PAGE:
Professor Rosemary Joyce describes the effect of the 2009 coup on archeological projects in Honduras, where she has conducted fieldwork since 1977.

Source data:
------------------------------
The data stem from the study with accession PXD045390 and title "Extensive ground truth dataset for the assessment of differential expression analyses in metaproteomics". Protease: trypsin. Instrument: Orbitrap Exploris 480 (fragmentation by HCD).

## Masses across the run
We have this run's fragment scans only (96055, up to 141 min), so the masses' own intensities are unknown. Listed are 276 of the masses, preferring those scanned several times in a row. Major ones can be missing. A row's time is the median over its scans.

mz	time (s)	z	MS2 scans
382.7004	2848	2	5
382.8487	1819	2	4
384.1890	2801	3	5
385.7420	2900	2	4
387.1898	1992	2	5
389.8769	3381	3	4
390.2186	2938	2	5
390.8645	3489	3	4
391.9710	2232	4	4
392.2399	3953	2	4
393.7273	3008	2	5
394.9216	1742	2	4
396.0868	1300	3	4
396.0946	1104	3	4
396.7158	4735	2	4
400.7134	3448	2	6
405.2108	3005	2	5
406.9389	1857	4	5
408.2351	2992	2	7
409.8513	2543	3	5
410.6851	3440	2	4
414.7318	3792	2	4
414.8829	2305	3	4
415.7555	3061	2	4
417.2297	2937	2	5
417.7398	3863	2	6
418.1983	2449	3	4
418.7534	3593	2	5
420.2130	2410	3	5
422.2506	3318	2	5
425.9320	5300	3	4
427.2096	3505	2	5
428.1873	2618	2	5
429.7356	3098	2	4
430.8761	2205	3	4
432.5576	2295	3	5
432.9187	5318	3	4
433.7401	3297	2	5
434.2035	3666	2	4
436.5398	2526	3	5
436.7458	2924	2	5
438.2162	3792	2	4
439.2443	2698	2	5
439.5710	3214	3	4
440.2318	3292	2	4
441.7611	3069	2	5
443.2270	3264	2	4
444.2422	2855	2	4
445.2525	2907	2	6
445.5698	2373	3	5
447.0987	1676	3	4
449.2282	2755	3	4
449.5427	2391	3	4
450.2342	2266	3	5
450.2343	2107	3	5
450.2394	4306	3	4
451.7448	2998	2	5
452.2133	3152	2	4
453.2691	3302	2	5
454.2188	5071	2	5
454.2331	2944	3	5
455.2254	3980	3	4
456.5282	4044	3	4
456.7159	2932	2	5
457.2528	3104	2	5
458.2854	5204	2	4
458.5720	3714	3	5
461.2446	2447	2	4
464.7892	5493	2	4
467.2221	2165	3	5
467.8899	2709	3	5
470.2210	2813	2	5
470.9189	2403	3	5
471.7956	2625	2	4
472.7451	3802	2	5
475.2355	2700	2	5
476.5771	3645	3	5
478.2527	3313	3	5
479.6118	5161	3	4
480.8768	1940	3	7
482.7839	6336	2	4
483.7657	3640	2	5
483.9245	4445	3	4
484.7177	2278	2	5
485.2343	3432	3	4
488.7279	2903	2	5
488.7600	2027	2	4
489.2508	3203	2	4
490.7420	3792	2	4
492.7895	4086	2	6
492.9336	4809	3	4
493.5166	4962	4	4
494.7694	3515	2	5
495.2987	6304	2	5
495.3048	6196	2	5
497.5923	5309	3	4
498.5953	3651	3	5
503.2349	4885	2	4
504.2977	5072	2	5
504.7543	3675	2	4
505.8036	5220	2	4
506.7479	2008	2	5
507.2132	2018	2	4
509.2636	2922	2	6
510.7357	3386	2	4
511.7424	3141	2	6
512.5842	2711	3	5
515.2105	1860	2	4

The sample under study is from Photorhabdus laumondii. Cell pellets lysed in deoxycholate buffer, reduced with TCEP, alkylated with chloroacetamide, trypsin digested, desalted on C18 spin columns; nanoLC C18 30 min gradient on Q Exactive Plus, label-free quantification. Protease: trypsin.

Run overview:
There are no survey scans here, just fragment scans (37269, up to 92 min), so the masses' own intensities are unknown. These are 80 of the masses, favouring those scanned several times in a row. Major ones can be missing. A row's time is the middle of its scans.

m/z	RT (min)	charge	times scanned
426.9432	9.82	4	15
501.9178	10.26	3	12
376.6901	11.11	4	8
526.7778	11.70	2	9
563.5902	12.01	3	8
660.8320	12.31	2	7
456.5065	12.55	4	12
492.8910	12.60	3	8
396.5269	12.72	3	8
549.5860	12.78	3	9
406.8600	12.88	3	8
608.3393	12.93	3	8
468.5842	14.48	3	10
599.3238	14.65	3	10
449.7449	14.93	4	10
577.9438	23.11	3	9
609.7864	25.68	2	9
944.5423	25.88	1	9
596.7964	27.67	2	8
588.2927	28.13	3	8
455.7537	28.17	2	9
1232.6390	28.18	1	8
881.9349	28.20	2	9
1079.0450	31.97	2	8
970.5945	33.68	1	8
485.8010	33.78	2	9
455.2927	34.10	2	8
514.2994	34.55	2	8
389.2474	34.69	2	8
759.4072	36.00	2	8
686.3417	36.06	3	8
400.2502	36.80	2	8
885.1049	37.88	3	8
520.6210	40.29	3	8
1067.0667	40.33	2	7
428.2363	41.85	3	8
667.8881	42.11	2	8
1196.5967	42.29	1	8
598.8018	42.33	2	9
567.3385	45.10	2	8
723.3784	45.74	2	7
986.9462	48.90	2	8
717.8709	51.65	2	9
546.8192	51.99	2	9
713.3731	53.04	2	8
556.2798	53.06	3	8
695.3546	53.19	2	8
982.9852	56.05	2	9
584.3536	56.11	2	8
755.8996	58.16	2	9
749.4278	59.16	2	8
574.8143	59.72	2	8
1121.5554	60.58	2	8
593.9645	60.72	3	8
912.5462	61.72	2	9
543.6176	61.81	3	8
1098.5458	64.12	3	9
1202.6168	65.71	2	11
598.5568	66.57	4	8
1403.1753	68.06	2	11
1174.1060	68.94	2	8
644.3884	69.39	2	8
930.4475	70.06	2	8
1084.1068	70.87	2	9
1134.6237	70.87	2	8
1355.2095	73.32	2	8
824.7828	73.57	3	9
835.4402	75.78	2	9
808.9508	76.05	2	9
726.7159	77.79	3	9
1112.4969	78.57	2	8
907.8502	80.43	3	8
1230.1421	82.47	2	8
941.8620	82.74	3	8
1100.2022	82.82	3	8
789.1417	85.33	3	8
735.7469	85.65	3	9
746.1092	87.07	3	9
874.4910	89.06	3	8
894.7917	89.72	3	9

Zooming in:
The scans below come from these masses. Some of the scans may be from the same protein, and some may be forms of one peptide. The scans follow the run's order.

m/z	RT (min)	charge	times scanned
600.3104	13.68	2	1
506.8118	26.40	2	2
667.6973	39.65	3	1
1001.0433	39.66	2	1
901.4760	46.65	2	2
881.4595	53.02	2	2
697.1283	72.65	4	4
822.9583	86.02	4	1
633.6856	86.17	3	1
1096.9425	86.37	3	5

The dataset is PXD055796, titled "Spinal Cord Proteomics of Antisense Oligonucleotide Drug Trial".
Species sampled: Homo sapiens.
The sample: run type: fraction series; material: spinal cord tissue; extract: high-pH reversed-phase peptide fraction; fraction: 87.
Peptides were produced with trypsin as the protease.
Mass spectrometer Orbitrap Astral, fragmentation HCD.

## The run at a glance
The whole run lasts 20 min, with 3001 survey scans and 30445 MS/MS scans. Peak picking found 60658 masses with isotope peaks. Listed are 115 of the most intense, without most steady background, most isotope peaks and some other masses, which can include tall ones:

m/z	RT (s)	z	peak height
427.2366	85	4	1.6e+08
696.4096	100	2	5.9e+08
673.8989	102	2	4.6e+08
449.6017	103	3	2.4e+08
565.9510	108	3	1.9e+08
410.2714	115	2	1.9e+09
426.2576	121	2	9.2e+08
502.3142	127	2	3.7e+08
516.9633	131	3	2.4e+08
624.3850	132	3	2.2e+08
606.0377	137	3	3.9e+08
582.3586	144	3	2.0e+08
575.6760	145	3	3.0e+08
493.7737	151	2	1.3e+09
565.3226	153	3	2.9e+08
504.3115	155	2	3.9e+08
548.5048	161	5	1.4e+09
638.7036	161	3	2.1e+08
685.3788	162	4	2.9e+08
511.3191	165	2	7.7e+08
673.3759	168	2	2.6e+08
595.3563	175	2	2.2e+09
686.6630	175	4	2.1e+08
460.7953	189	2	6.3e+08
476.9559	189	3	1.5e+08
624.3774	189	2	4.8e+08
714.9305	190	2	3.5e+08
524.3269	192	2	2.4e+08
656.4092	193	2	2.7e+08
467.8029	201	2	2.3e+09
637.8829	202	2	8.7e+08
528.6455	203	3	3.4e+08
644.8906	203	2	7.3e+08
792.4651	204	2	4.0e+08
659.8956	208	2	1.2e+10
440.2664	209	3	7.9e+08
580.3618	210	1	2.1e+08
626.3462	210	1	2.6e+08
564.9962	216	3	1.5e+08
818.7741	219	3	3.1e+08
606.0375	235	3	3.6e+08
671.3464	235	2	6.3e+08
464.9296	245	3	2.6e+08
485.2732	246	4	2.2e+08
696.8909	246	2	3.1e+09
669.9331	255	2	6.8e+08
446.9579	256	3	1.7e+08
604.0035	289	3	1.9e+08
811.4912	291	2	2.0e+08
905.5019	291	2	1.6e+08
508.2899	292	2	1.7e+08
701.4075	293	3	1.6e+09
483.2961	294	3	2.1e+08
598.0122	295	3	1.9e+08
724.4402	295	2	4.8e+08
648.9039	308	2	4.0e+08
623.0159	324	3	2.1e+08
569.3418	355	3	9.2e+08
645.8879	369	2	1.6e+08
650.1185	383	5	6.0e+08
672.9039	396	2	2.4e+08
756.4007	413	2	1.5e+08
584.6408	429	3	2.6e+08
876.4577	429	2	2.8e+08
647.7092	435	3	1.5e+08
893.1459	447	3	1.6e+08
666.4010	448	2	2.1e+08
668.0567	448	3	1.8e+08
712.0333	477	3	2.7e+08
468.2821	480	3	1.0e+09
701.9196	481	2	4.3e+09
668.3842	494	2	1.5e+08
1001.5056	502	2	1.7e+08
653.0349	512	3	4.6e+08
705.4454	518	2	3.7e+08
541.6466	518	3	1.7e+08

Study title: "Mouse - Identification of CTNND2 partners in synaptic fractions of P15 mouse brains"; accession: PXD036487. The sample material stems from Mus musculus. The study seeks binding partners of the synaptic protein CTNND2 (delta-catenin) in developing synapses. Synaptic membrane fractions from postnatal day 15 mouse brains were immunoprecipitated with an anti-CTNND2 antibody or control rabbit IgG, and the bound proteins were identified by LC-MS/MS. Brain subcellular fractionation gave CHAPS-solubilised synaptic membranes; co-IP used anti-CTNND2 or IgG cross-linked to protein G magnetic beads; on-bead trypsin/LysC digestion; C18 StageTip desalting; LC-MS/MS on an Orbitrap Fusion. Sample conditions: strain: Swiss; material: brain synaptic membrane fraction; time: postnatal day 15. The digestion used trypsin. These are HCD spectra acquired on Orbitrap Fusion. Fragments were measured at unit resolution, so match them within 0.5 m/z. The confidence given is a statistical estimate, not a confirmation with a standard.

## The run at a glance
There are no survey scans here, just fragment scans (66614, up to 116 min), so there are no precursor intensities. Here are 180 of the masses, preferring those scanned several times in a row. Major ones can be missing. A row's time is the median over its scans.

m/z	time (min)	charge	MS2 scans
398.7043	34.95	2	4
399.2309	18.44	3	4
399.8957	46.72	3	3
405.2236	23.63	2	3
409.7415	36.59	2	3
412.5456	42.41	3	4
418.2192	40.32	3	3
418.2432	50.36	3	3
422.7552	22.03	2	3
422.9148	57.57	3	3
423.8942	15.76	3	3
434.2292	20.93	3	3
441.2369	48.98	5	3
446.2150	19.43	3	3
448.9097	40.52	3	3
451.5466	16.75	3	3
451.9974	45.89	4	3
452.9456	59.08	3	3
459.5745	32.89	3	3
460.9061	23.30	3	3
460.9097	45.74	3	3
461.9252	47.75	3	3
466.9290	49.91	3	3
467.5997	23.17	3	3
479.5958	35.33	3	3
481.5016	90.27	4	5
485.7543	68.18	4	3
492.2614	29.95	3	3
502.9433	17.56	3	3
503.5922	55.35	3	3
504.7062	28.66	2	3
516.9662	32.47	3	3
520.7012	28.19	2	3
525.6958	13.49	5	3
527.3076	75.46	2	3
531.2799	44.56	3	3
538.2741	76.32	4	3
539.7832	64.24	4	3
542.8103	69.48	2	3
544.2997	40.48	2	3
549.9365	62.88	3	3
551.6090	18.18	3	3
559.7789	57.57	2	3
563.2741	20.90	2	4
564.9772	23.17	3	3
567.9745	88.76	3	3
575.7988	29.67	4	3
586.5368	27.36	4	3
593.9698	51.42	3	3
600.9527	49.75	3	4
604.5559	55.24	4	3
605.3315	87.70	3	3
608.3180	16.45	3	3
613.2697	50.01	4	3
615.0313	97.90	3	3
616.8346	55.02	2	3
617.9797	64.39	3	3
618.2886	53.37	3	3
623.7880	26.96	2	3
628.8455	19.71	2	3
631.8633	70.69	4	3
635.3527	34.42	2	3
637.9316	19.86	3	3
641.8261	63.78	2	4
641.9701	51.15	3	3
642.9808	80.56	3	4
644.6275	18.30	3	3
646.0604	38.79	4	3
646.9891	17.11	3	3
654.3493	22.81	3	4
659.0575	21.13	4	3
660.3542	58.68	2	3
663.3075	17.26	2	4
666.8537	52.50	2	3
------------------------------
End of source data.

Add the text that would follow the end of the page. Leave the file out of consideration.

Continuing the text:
On June 28, 2009, the elected civilian government of Honduras was overthrown by a military coup. In the wake of this event, Honduran citizens began demonstrations that continued despite the constant threat of arrest, suspension of the rights of free speech and assembly, and arbitrary imposition of curfews. The day after the coup, I started a blog that continues to provide access to Honduran scholars’ analyses of the political situation as well as contextual information about a country that has been virtually ignored in the United States since the end of the Contra War against Nicaragua. How did an archaeologist find herself caught up in the aftermath of a coup? Described by the U.S. mainstream media as a conflict about presidential term limits, the coup was actually a response to the profound implications of broader policies. For the first time in modern Honduran history, there was a call for broad citizen participation, even in the realm of cultural heritage where I work.